Mentions: Finally, because the osteogenic differentiation condition established in vitro may not adequately reflect in vivo conditions, one may argue that loss of mineralization potential observed in senescent MSC is a culture artifact and that senescent MSC may still be able to differentiate in vivo. To address this important question, we used a heterotopic bone formation model in which MSC, when mixed with hydroxyapatite/tricalcium phosphate particles and collagen can form bone subcutaneously in mice (Figure 4A). Using this model, we observed robust heterotopic bone formation in MSC implants as shown by Goldner’s Trichrome staining (Figure 4B). In contrast, senescent MSC were unable to mineralize bone in vivo, indicating that the loss in ostegenic differentiation potential following exposure to IR likely takes place under physiological conditions as well. Importantly, lack of mineralization in vivo was not due to the death/clearance of senescent MSC as we have injected IR-induced senescent MSC subcutaneously in mice before and never observed reduced viability of these cells compared to control non-irradiated MSC [30]. Together, these results suggest that the net bone loss observed following exposure to IR may not only arise as the consequence of the depletion of bone progenitor cells but also as a result of impaired functionality from DNA damaged MSC.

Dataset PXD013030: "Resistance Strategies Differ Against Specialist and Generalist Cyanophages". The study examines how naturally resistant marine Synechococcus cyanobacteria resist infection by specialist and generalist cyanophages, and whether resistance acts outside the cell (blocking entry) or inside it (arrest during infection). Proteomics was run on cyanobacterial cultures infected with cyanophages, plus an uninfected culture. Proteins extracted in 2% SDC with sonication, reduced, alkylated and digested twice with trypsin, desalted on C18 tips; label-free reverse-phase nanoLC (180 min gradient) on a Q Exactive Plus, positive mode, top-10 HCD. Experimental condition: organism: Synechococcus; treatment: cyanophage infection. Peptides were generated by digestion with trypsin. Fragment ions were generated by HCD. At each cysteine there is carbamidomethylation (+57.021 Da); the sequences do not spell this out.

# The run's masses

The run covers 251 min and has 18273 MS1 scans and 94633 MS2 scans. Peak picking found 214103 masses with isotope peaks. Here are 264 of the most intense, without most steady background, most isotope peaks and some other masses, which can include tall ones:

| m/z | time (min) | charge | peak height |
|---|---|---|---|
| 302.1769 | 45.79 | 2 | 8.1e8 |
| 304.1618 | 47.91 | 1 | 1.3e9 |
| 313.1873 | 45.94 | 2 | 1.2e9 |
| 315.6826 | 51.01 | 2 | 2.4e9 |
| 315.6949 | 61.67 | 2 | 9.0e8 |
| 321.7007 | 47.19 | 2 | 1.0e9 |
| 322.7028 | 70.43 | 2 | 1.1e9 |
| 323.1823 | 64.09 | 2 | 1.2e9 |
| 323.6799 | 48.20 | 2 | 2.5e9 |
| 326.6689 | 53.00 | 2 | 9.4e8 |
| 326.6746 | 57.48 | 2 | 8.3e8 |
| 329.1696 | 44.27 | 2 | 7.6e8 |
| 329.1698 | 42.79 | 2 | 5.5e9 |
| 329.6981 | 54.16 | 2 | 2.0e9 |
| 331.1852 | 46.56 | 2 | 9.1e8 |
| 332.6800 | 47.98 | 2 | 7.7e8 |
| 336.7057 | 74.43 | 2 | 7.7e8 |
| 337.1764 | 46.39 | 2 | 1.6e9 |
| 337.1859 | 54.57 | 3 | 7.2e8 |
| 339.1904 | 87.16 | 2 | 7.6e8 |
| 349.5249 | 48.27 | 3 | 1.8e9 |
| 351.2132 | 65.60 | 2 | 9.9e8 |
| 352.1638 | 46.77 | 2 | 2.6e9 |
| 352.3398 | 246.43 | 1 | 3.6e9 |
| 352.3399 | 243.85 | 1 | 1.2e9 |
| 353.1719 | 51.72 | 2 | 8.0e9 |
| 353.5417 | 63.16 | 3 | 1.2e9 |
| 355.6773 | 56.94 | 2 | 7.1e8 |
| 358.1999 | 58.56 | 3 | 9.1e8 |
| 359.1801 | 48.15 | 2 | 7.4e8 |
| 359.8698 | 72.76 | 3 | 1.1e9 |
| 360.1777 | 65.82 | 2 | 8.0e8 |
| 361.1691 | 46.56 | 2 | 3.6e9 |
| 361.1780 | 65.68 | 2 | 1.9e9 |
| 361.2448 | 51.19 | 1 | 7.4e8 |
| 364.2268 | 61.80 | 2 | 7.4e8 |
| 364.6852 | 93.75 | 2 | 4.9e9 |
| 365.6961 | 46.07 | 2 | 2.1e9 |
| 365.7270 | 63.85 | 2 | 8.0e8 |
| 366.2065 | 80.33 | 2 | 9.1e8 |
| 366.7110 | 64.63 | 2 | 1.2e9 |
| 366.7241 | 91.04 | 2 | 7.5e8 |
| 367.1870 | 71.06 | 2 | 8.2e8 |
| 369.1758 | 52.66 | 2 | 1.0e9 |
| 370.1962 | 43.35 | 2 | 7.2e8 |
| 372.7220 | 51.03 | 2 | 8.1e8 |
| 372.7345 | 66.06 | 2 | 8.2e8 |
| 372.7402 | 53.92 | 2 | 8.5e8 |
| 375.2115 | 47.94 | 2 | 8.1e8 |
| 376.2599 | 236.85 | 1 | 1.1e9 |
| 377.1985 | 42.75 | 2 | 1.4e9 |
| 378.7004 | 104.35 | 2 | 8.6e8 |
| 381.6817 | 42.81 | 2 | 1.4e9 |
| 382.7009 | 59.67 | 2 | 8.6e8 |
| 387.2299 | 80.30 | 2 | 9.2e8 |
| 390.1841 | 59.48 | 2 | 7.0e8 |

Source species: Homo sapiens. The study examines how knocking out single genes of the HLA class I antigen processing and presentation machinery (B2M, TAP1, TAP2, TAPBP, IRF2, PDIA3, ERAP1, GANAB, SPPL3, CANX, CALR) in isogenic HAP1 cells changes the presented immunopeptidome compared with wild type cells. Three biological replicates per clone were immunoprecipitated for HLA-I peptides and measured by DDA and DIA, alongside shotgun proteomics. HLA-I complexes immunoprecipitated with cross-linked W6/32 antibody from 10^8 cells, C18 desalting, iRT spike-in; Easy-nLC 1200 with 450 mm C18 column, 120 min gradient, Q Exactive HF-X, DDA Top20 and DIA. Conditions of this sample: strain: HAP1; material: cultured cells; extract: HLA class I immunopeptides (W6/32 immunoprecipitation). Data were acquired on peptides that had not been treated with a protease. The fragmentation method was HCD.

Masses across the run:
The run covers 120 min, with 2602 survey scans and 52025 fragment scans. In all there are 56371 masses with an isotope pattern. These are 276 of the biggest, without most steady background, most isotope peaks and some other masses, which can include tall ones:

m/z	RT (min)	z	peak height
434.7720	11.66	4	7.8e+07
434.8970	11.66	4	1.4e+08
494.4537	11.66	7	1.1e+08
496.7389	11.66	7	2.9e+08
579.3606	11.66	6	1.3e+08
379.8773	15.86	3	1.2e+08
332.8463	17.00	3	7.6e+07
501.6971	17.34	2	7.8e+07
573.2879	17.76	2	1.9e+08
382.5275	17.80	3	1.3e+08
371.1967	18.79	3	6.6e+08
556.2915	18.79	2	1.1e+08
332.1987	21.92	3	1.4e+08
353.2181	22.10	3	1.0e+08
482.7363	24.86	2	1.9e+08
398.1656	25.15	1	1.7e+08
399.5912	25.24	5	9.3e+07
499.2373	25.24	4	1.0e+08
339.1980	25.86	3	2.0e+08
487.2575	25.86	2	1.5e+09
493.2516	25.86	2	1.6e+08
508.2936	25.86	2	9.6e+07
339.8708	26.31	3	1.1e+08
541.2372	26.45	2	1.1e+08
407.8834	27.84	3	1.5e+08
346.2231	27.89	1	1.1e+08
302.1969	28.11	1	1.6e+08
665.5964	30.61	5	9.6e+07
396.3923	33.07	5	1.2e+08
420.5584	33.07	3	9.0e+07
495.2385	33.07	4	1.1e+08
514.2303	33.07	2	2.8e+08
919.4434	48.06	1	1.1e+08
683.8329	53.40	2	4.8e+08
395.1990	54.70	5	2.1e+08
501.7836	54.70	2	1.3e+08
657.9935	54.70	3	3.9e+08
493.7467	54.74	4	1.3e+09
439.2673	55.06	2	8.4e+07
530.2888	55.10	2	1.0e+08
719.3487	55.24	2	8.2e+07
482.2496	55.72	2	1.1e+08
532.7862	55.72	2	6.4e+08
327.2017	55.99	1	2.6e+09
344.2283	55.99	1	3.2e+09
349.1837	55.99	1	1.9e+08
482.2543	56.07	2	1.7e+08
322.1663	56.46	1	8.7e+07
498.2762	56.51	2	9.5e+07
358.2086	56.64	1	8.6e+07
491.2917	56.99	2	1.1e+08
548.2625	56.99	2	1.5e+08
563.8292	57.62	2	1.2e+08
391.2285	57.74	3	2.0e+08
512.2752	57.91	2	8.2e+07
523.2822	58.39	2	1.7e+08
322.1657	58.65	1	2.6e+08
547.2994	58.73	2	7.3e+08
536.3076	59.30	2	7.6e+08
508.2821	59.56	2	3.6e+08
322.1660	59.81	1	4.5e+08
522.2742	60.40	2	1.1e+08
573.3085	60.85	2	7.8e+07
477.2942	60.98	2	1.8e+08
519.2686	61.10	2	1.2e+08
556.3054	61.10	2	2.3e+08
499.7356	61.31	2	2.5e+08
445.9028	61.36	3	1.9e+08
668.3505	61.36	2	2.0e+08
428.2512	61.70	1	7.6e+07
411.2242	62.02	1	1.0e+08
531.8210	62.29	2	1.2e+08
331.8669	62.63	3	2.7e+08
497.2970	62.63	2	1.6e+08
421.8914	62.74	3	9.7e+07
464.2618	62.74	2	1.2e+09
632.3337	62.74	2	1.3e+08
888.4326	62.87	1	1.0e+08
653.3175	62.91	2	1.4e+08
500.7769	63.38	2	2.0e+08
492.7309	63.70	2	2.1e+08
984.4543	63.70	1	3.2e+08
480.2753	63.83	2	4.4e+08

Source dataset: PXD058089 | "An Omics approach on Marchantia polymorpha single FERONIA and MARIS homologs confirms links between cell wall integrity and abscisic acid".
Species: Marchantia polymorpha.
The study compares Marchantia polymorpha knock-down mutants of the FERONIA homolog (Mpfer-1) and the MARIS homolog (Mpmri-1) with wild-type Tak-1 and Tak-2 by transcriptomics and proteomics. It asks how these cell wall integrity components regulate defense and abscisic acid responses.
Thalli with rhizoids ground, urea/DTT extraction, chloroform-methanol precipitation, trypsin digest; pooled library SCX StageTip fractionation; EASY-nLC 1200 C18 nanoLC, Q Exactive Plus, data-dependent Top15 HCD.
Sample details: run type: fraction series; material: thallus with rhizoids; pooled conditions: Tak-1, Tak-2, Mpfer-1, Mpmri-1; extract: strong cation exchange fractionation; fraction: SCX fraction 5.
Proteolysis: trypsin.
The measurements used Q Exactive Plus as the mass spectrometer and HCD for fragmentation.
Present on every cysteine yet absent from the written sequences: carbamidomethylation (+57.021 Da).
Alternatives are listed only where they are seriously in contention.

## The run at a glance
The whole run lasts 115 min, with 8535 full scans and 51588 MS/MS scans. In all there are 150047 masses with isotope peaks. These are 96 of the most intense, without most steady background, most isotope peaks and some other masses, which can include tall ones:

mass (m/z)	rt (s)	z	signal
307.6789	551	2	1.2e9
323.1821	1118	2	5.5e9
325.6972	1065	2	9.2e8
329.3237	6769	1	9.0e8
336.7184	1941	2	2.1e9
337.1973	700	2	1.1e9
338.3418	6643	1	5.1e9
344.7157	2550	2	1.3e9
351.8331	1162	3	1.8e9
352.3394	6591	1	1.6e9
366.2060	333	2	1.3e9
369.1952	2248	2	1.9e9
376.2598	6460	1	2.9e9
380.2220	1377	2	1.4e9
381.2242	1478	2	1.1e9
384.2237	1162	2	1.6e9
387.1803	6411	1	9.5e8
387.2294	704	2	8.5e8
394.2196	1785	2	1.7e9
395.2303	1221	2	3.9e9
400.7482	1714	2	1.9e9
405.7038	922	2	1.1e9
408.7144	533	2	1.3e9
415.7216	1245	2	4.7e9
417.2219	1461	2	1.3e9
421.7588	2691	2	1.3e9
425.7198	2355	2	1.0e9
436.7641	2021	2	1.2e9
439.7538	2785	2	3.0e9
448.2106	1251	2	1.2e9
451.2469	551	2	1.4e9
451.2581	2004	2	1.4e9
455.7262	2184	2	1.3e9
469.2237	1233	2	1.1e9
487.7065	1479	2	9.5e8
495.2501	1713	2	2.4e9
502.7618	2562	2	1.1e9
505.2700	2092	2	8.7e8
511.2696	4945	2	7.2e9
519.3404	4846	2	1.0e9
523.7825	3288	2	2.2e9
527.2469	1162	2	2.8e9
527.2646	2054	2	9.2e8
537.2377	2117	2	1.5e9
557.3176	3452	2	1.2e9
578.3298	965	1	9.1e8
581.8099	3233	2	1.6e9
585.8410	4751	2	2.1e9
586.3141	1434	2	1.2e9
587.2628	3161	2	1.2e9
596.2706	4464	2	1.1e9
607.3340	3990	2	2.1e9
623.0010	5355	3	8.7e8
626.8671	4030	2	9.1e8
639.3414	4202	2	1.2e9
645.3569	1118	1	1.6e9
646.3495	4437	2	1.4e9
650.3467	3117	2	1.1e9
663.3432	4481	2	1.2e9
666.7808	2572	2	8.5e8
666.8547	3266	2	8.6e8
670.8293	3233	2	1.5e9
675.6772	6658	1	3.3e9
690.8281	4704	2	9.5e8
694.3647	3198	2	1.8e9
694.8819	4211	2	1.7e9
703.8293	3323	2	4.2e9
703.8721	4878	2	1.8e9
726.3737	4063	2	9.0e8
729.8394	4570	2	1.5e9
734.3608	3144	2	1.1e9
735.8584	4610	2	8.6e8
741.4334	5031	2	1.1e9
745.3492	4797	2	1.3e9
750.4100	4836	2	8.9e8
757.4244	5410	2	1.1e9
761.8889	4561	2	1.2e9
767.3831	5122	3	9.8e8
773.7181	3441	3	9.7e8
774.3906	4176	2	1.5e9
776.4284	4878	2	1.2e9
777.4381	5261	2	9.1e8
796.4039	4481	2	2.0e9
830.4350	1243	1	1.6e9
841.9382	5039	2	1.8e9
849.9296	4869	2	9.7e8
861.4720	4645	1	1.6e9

Loss of the osteogenic differentiation potential during senescence is limited to bone progenitor cells and is dependent on p53.

Despars G, Carbonneau CL, Bardeau P, Coutu DL, Beauséjour CM - PLoS ONE (2013)

IR-induced senescent MSC failed to generate bone in vivo.(A) Schematic of the experiment. Control or IR-induced senescent MSC were mixed with HA/TCP particles along with collagen and injected subcutaneously to the flank of mice. 10 weeks post injection, implants were retrieved from the animals, embedded in plastic, sectioned and stained with Goldner’s trichrome to detect bone formation. (B) Representative images from n= 6 implants per group showing mineralization (Goldner’s trichrome in green) from control or IR-induced senescent MSC. Implants were counterstained with hematoxylin eosin. Scale bar: 300µm.